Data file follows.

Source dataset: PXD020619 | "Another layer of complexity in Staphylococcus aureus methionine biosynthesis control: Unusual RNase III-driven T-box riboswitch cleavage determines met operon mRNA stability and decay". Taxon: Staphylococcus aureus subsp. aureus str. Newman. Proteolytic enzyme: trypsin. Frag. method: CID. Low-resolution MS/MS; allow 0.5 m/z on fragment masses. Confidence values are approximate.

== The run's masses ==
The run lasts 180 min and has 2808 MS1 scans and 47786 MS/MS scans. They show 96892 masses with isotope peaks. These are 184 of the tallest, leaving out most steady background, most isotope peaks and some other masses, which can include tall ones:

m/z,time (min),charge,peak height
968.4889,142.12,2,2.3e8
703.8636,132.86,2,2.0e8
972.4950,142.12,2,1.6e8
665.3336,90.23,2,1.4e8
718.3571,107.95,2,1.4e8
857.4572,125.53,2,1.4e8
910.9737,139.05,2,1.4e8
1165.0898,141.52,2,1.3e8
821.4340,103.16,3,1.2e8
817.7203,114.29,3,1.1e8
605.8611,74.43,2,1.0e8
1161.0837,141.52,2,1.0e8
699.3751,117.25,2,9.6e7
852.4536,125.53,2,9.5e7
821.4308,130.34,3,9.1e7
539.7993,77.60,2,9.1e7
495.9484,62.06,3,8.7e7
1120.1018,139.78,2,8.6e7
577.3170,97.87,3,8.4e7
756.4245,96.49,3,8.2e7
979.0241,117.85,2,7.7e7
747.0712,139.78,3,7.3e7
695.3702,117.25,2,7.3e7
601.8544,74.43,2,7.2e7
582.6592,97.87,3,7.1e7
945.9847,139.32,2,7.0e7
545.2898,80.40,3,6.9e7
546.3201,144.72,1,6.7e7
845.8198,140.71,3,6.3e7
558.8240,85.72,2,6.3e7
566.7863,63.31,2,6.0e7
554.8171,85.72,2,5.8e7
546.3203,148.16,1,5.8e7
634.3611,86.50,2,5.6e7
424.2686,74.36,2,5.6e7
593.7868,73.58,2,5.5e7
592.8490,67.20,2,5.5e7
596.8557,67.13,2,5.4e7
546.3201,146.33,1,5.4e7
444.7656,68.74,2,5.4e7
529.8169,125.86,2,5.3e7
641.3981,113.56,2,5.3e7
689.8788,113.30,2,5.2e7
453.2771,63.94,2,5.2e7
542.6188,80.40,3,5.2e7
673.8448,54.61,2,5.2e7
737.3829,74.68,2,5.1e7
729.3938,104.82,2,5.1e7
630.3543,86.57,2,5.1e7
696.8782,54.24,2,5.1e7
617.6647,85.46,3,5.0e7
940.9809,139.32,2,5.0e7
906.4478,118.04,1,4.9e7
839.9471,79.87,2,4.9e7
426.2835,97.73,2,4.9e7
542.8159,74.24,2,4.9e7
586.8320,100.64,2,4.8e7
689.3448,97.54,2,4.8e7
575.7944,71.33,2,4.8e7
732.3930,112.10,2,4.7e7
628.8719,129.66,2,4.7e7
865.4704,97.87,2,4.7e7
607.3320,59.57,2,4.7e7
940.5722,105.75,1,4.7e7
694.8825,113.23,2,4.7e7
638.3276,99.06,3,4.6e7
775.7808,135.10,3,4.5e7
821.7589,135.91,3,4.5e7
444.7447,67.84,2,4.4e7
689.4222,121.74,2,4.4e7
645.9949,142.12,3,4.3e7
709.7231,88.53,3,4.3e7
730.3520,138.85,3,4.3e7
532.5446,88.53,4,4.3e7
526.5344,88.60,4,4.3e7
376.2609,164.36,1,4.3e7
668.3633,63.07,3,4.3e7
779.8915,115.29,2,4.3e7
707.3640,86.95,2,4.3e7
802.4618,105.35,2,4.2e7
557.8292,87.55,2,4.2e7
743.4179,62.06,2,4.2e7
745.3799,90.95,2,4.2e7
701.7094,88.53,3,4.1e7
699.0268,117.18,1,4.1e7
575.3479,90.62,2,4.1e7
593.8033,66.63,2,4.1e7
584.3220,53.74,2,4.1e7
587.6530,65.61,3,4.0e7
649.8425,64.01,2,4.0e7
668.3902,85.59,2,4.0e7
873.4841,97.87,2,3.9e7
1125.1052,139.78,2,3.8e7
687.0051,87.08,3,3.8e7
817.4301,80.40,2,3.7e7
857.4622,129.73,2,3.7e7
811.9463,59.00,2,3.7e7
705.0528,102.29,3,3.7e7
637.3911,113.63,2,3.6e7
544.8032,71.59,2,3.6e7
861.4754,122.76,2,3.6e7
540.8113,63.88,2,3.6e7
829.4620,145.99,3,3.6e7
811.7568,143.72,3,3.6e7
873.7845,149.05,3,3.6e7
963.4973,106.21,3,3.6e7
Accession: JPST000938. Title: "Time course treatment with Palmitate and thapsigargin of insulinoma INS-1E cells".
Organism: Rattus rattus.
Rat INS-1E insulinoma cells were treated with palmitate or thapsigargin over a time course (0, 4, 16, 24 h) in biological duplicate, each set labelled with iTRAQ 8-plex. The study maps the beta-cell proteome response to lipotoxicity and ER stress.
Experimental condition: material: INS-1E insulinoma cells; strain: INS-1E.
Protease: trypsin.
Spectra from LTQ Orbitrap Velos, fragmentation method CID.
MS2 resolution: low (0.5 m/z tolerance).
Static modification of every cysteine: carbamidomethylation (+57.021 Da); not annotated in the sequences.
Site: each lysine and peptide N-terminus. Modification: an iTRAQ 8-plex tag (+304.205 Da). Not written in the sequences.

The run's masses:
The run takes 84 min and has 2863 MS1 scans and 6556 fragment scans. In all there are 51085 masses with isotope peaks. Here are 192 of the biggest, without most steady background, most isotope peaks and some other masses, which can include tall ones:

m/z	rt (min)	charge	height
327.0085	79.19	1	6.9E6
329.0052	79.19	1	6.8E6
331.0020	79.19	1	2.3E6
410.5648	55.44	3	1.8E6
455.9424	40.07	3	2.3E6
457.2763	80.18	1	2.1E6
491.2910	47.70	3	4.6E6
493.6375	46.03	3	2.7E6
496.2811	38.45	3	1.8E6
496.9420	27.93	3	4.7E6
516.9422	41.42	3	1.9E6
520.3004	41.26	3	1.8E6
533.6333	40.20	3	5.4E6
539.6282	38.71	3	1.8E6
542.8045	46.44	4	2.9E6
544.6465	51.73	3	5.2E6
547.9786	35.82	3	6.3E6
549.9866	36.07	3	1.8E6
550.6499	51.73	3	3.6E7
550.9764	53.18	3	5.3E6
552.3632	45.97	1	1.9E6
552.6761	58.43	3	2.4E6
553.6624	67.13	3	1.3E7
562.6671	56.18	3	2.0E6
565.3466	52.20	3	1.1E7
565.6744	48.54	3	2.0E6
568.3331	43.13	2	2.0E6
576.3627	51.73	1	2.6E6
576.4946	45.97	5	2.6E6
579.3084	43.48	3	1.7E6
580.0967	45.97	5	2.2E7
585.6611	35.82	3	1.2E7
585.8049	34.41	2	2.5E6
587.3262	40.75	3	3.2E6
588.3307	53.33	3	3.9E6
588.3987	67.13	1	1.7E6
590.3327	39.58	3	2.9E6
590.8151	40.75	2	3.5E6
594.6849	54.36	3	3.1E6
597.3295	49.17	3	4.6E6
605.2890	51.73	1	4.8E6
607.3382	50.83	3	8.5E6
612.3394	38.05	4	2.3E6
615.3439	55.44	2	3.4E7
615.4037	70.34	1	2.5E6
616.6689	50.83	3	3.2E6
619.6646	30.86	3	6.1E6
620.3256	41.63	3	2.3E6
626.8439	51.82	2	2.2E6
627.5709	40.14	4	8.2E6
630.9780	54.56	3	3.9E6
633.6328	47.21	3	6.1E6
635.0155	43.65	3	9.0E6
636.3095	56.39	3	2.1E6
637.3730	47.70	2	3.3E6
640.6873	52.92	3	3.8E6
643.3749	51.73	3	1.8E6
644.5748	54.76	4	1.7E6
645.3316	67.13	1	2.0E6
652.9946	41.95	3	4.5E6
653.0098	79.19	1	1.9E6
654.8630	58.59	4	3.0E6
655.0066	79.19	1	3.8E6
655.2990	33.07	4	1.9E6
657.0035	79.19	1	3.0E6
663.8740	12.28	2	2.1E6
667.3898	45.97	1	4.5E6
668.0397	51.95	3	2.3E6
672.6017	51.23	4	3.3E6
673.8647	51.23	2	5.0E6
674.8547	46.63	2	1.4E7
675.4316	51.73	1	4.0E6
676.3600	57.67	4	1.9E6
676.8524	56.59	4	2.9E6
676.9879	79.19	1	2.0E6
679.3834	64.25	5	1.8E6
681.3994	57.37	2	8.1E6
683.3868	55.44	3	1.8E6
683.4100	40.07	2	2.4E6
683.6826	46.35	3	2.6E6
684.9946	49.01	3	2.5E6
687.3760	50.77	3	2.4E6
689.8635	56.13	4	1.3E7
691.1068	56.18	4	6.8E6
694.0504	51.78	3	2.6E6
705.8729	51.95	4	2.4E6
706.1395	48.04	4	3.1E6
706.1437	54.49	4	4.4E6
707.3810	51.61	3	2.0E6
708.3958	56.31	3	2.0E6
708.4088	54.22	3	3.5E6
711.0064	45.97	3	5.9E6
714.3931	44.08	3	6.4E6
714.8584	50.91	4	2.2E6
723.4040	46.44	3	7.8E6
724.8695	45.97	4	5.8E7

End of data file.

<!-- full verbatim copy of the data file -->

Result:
Source dataset: PXD020619 | "Another layer of complexity in Staphylococcus aureus methionine biosynthesis control: Unusual RNase III-driven T-box riboswitch cleavage determines met operon mRNA stability and decay". Taxon: Staphylococcus aureus subsp. aureus str. Newman. Proteolytic enzyme: trypsin. Frag. method: CID. Low-resolution MS/MS; allow 0.5 m/z on fragment masses. Confidence values are approximate.

== The run's masses ==
The run lasts 180 min and has 2808 MS1 scans and 47786 MS/MS scans. They show 96892 masses with isotope peaks. These are 184 of the tallest, leaving out most steady background, most isotope peaks and some other masses, which can include tall ones:

m/z,time (min),charge,peak height
968.4889,142.12,2,2.3e8
703.8636,132.86,2,2.0e8
972.4950,142.12,2,1.6e8
665.3336,90.23,2,1.4e8
718.3571,107.95,2,1.4e8
857.4572,125.53,2,1.4e8
910.9737,139.05,2,1.4e8
1165.0898,141.52,2,1.3e8
821.4340,103.16,3,1.2e8
817.7203,114.29,3,1.1e8
605.8611,74.43,2,1.0e8
1161.0837,141.52,2,1.0e8
699.3751,117.25,2,9.6e7
852.4536,125.53,2,9.5e7
821.4308,130.34,3,9.1e7
539.7993,77.60,2,9.1e7
495.9484,62.06,3,8.7e7
1120.1018,139.78,2,8.6e7
577.3170,97.87,3,8.4e7
756.4245,96.49,3,8.2e7
979.0241,117.85,2,7.7e7
747.0712,139.78,3,7.3e7
695.3702,117.25,2,7.3e7
601.8544,74.43,2,7.2e7
582.6592,97.87,3,7.1e7
945.9847,139.32,2,7.0e7
545.2898,80.40,3,6.9e7
546.3201,144.72,1,6.7e7
845.8198,140.71,3,6.3e7
558.8240,85.72,2,6.3e7
566.7863,63.31,2,6.0e7
554.8171,85.72,2,5.8e7
546.3203,148.16,1,5.8e7
634.3611,86.50,2,5.6e7
424.2686,74.36,2,5.6e7
593.7868,73.58,2,5.5e7
592.8490,67.20,2,5.5e7
596.8557,67.13,2,5.4e7
546.3201,146.33,1,5.4e7
444.7656,68.74,2,5.4e7
529.8169,125.86,2,5.3e7
641.3981,113.56,2,5.3e7
689.8788,113.30,2,5.2e7
453.2771,63.94,2,5.2e7
542.6188,80.40,3,5.2e7
673.8448,54.61,2,5.2e7
737.3829,74.68,2,5.1e7
729.3938,104.82,2,5.1e7
630.3543,86.57,2,5.1e7
696.8782,54.24,2,5.1e7
617.6647,85.46,3,5.0e7
940.9809,139.32,2,5.0e7
906.4478,118.04,1,4.9e7
839.9471,79.87,2,4.9e7
426.2835,97.73,2,4.9e7
542.8159,74.24,2,4.9e7
586.8320,100.64,2,4.8e7
689.3448,97.54,2,4.8e7
575.7944,71.33,2,4.8e7
732.3930,112.10,2,4.7e7
628.8719,129.66,2,4.7e7
865.4704,97.87,2,4.7e7
607.3320,59.57,2,4.7e7
940.5722,105.75,1,4.7e7
694.8825,113.23,2,4.7e7
638.3276,99.06,3,4.6e7
775.7808,135.10,3,4.5e7
821.7589,135.91,3,4.5e7
444.7447,67.84,2,4.4e7
689.4222,121.74,2,4.4e7
645.9949,142.12,3,4.3e7
709.7231,88.53,3,4.3e7
730.3520,138.85,3,4.3e7
532.5446,88.53,4,4.3e7
526.5344,88.60,4,4.3e7
376.2609,164.36,1,4.3e7
668.3633,63.07,3,4.3e7
779.8915,115.29,2,4.3e7
707.3640,86.95,2,4.3e7
802.4618,105.35,2,4.2e7
557.8292,87.55,2,4.2e7
743.4179,62.06,2,4.2e7
745.3799,90.95,2,4.2e7
701.7094,88.53,3,4.1e7
699.0268,117.18,1,4.1e7
575.3479,90.62,2,4.1e7
593.8033,66.63,2,4.1e7
584.3220,53.74,2,4.1e7
587.6530,65.61,3,4.0e7
649.8425,64.01,2,4.0e7
668.3902,85.59,2,4.0e7
873.4841,97.87,2,3.9e7
1125.1052,139.78,2,3.8e7
687.0051,87.08,3,3.8e7
817.4301,80.40,2,3.7e7
857.4622,129.73,2,3.7e7
811.9463,59.00,2,3.7e7
705.0528,102.29,3,3.7e7
637.3911,113.63,2,3.6e7
544.8032,71.59,2,3.6e7
861.4754,122.76,2,3.6e7
540.8113,63.88,2,3.6e7
829.4620,145.99,3,3.6e7
811.7568,143.72,3,3.6e7
873.7845,149.05,3,3.6e7
963.4973,106.21,3,3.6e7
Accession: JPST000938. Title: "Time course treatment with Palmitate and thapsigargin of insulinoma INS-1E cells".
Organism: Rattus rattus.
Rat INS-1E insulinoma cells were treated with palmitate or thapsigargin over a time course (0, 4, 16, 24 h) in biological duplicate, each set labelled with iTRAQ 8-plex. The study maps the beta-cell proteome response to lipotoxicity and ER stress.
Experimental condition: material: INS-1E insulinoma cells; strain: INS-1E.
Protease: trypsin.
Spectra from LTQ Orbitrap Velos, fragmentation method CID.
MS2 resolution: low (0.5 m/z tolerance).
Static modification of every cysteine: carbamidomethylation (+57.021 Da); not annotated in the sequences.
Site: each lysine and peptide N-terminus. Modification: an iTRAQ 8-plex tag (+304.205 Da). Not written in the sequences.

The run's masses:
The run takes 84 min and has 2863 MS1 scans and 6556 fragment scans. In all there are 51085 masses with isotope peaks. Here are 192 of the biggest, without most steady background, most isotope peaks and some other masses, which can include tall ones:

m/z	rt (min)	charge	height
327.0085	79.19	1	6.9E6
329.0052	79.19	1	6.8E6
331.0020	79.19	1	2.3E6
410.5648	55.44	3	1.8E6
455.9424	40.07	3	2.3E6
457.2763	80.18	1	2.1E6
491.2910	47.70	3	4.6E6
493.6375	46.03	3	2.7E6
496.2811	38.45	3	1.8E6
496.9420	27.93	3	4.7E6
516.9422	41.42	3	1.9E6
520.3004	41.26	3	1.8E6
533.6333	40.20	3	5.4E6
539.6282	38.71	3	1.8E6
542.8045	46.44	4	2.9E6
544.6465	51.73	3	5.2E6
547.9786	35.82	3	6.3E6
549.9866	36.07	3	1.8E6
550.6499	51.73	3	3.6E7
550.9764	53.18	3	5.3E6
552.3632	45.97	1	1.9E6
552.6761	58.43	3	2.4E6
553.6624	67.13	3	1.3E7
562.6671	56.18	3	2.0E6
565.3466	52.20	3	1.1E7
565.6744	48.54	3	2.0E6
568.3331	43.13	2	2.0E6
576.3627	51.73	1	2.6E6
576.4946	45.97	5	2.6E6
579.3084	43.48	3	1.7E6
580.0967	45.97	5	2.2E7
585.6611	35.82	3	1.2E7
585.8049	34.41	2	2.5E6
587.3262	40.75	3	3.2E6
588.3307	53.33	3	3.9E6
588.3987	67.13	1	1.7E6
590.3327	39.58	3	2.9E6
590.8151	40.75	2	3.5E6
594.6849	54.36	3	3.1E6
597.3295	49.17	3	4.6E6
605.2890	51.73	1	4.8E6
607.3382	50.83	3	8.5E6
612.3394	38.05	4	2.3E6
615.3439	55.44	2	3.4E7
615.4037	70.34	1	2.5E6
616.6689	50.83	3	3.2E6
619.6646	30.86	3	6.1E6
620.3256	41.63	3	2.3E6
626.8439	51.82	2	2.2E6
627.5709	40.14	4	8.2E6
630.9780	54.56	3	3.9E6
633.6328	47.21	3	6.1E6
635.0155	43.65	3	9.0E6
636.3095	56.39	3	2.1E6
637.3730	47.70	2	3.3E6
640.6873	52.92	3	3.8E6
643.3749	51.73	3	1.8E6
644.5748	54.76	4	1.7E6
645.3316	67.13	1	2.0E6
652.9946	41.95	3	4.5E6
653.0098	79.19	1	1.9E6
654.8630	58.59	4	3.0E6
655.0066	79.19	1	3.8E6
655.2990	33.07	4	1.9E6
657.0035	79.19	1	3.0E6
663.8740	12.28	2	2.1E6
667.3898	45.97	1	4.5E6
668.0397	51.95	3	2.3E6
672.6017	51.23	4	3.3E6
673.8647	51.23	2	5.0E6
674.8547	46.63	2	1.4E7
675.4316	51.73	1	4.0E6
676.3600	57.67	4	1.9E6
676.8524	56.59	4	2.9E6
676.9879	79.19	1	2.0E6
679.3834	64.25	5	1.8E6
681.3994	57.37	2	8.1E6
683.3868	55.44	3	1.8E6
683.4100	40.07	2	2.4E6
683.6826	46.35	3	2.6E6
684.9946	49.01	3	2.5E6
687.3760	50.77	3	2.4E6
689.8635	56.13	4	1.3E7
691.1068	56.18	4	6.8E6
694.0504	51.78	3	2.6E6
705.8729	51.95	4	2.4E6
706.1395	48.04	4	3.1E6
706.1437	54.49	4	4.4E6
707.3810	51.61	3	2.0E6
708.3958	56.31	3	2.0E6
708.4088	54.22	3	3.5E6
711.0064	45.97	3	5.9E6
714.3931	44.08	3	6.4E6
714.8584	50.91	4	2.2E6
723.4040	46.44	3	7.8E6
724.8695	45.97	4	5.8E7